Child labour: an Ethiopian perspective
Child labour continues to be a major global development issue, mainly in developing countries where family-farm agriculture employs the majority of the labour force. A tracking study from rural Ethiopia looks at the impact of child labour on the job situation in adult life.
Exclusive childhood work has detrimental effects on early human capital formation and on earnings when adult. However, the authors of the study argue that beneficial impacts of child labour can be fostered by suitable policies limiting work participation among children and promoting their schooling.
In 2012, about 168 million children world-wide were child labourers, a one third decline since 2000 (ILO, 2006, 2013). Sub-Saharan Africa has the highest incidence of child labour, with about 21.4 per cent of the children being put to work (ILO, 2013). Estimates also indicate that almost 60 per cent of the global child labour takes place in the agriculture sector, where the lives of about 100 million children are affected (FAO, 2015; ILO, 2013). Various studies argue that child labour can harm the physical development and health of children and jeopardise their human capital formation. This situation may also lead to a cycle of poverty and precarious employment in later life. Other studies claim that, on the contrary, child labour might bring more resources into the family and thus improve child nutrition and schooling. We examined the effects of childhood work among four to fourteen-year-olds in rural Ethiopia, looking at these practices in 1999/2000 and their impact on human capital formation (grade attainment) during childhood and on earnings 15 years later, in 2015/2016.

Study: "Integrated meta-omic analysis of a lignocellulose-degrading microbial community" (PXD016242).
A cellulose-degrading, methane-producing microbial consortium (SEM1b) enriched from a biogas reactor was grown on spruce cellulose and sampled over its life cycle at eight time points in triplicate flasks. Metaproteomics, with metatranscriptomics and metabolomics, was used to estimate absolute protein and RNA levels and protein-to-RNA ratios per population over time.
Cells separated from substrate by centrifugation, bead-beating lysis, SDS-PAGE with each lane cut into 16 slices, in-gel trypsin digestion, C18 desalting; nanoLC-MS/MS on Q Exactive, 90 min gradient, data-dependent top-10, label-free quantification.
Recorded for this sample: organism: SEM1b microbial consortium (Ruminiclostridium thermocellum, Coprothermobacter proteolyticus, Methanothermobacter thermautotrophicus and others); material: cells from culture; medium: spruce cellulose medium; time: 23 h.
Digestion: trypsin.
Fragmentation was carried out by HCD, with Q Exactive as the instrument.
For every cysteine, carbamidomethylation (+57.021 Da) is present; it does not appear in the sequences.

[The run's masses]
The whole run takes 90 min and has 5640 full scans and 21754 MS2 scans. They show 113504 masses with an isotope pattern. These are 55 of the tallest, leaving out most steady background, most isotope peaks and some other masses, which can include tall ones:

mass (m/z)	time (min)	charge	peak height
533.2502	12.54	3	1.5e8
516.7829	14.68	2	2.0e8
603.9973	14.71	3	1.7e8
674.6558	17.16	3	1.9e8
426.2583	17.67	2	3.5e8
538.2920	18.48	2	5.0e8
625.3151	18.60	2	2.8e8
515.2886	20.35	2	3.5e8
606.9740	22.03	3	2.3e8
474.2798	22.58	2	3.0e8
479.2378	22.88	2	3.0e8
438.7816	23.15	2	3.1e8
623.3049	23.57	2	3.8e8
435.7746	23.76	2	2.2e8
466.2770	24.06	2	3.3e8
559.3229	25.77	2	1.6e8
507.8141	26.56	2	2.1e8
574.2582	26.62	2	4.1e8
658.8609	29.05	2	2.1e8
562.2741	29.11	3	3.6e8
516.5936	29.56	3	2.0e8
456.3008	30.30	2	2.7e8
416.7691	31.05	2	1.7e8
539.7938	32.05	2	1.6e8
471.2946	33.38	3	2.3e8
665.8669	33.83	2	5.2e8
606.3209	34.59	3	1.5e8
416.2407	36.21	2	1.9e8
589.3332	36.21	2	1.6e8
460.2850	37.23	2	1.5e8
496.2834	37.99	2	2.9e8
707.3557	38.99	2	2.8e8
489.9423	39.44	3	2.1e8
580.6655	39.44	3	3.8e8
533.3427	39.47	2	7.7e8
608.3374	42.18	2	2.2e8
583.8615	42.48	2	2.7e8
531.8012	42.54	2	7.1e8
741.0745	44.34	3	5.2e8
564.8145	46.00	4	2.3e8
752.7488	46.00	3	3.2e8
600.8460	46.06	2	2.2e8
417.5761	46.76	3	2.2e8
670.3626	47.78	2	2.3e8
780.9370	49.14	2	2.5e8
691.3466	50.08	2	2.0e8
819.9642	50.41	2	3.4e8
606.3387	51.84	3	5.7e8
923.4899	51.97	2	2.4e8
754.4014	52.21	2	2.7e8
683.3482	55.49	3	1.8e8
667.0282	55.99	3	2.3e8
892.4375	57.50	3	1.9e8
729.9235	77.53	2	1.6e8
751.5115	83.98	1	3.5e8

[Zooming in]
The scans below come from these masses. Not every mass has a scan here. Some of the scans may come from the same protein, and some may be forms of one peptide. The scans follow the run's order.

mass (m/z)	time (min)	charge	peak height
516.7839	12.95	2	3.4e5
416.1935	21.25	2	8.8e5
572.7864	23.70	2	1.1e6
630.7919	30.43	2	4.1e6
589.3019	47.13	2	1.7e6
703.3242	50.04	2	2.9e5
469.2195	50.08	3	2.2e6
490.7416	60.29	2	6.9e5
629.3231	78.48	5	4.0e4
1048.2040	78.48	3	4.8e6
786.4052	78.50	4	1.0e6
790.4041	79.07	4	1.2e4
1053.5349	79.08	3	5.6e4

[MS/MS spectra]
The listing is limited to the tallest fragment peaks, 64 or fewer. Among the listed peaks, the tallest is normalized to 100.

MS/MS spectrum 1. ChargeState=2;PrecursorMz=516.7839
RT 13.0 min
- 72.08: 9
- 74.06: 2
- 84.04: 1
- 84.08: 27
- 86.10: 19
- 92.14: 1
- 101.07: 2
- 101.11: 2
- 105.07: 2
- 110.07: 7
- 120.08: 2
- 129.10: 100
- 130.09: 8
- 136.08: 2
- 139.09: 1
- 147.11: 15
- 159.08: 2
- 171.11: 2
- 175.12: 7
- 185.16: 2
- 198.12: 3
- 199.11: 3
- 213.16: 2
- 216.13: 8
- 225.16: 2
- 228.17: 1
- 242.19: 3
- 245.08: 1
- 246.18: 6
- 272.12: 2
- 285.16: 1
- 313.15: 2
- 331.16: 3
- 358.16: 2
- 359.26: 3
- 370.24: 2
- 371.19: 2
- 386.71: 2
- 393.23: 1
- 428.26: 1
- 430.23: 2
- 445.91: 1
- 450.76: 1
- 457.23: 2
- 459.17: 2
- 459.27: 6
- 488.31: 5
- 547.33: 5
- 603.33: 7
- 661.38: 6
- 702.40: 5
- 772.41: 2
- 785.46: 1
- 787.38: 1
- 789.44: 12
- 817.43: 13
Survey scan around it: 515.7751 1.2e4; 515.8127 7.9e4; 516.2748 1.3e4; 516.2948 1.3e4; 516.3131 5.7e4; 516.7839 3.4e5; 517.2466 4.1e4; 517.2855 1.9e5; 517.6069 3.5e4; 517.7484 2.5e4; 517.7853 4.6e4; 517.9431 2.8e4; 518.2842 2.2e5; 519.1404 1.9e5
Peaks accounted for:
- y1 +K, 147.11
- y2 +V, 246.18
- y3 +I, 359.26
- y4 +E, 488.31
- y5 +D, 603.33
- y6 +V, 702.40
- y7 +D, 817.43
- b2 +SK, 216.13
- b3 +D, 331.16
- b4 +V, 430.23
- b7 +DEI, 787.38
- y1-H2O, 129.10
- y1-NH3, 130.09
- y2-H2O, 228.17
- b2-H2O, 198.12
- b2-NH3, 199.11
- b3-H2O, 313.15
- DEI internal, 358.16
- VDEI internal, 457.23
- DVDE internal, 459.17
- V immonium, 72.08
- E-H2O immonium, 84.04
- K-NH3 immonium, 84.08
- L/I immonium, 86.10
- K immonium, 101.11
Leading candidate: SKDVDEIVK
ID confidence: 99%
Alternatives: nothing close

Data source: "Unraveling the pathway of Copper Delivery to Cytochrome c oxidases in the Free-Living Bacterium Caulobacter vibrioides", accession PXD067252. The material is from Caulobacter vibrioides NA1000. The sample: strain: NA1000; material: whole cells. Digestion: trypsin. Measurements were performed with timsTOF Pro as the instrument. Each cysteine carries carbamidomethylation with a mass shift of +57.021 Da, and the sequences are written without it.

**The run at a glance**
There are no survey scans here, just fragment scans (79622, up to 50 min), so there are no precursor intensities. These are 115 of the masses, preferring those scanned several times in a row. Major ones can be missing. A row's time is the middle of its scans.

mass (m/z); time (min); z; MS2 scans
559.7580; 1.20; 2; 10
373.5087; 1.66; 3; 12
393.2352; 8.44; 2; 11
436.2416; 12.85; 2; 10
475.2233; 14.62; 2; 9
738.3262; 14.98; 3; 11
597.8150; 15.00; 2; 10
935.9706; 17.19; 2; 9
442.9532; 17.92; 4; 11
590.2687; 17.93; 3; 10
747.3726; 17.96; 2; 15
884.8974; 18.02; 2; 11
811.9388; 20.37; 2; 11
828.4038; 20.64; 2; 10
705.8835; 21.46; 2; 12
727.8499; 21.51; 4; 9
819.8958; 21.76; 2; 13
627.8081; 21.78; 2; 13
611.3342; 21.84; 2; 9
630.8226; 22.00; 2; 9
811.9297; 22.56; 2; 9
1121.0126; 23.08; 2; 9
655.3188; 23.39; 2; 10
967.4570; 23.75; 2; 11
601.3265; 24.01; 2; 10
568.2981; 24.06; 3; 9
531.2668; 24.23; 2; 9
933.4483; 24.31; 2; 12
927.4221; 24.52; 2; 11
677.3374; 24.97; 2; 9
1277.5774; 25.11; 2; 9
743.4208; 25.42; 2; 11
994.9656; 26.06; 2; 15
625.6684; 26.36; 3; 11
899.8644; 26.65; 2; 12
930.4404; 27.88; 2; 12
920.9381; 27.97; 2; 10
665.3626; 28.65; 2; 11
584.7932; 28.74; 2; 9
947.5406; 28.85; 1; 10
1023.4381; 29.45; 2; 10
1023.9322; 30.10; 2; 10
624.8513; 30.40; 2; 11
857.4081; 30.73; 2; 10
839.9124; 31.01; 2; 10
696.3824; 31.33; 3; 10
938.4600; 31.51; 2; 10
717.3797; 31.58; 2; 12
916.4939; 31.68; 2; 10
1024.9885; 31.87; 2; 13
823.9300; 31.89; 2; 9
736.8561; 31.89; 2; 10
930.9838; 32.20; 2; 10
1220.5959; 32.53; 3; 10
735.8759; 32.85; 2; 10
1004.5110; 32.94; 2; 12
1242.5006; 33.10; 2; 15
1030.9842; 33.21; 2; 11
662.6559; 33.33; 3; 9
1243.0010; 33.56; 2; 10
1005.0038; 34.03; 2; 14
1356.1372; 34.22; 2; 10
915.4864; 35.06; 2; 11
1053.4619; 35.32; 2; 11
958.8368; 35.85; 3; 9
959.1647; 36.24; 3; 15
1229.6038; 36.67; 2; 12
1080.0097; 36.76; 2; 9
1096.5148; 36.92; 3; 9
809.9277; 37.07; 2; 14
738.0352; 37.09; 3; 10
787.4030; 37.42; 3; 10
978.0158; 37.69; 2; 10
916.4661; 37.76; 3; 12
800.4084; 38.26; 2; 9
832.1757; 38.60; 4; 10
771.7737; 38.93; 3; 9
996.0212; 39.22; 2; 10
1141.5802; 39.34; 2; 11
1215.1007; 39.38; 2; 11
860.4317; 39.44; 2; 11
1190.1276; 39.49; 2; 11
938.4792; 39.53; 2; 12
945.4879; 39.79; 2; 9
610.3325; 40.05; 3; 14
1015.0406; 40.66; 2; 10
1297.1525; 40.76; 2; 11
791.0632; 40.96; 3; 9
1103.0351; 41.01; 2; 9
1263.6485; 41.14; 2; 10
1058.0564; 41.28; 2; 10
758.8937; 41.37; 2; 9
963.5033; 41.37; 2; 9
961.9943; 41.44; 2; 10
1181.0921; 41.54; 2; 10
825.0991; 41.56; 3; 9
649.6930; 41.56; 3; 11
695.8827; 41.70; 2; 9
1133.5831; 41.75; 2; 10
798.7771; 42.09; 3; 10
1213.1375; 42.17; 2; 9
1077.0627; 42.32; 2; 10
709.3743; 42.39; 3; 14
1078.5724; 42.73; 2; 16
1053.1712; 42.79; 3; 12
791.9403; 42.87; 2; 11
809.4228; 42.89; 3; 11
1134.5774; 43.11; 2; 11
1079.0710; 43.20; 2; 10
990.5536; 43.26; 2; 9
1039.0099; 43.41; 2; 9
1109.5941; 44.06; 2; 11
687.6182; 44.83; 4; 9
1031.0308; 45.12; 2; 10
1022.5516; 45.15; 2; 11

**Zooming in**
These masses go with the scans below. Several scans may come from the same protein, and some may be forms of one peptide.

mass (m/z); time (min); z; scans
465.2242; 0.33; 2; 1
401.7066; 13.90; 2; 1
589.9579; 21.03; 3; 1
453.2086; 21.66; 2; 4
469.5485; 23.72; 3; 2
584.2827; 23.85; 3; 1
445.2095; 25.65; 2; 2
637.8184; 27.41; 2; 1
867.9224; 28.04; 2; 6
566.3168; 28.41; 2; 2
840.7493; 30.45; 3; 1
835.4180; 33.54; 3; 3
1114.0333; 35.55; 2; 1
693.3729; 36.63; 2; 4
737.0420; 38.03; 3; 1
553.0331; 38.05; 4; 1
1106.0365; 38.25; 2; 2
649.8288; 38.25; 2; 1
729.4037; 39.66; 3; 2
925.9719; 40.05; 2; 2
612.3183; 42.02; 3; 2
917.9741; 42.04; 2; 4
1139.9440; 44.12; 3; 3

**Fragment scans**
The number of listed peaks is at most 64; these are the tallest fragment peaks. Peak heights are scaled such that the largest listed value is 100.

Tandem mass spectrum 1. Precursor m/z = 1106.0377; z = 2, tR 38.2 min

Our findings suggest that childhood work, mainly when it is combined with schooling, can facilitate early human capital formation and can boost the earnings of children when adults. However, the results also indicate that exclusive childhood work is likely to compromise the earning potentials of children as adults. These results therefore imply that developing countries need to incorporate an appropriate policy mix in their human capital development strategies. Governments should link early human capital policies with policies targeted specifically at youth and adults. For example, compulsory child education could be combined with conditional cash transfer and school feeding programmes, and with positive incentives such as parental recognition of a child’s specific skill attainments. These interventions, however, have to be accompanied and sustained by consistent youth and adult-targeted human capital policies, including technical and skills training, to keep up with the technical changes in the economy. Moreover, policies that limit children’s participation in work and promote schooling should be supported by a social capital approach to skills building and entrepreneurial training in adulthood.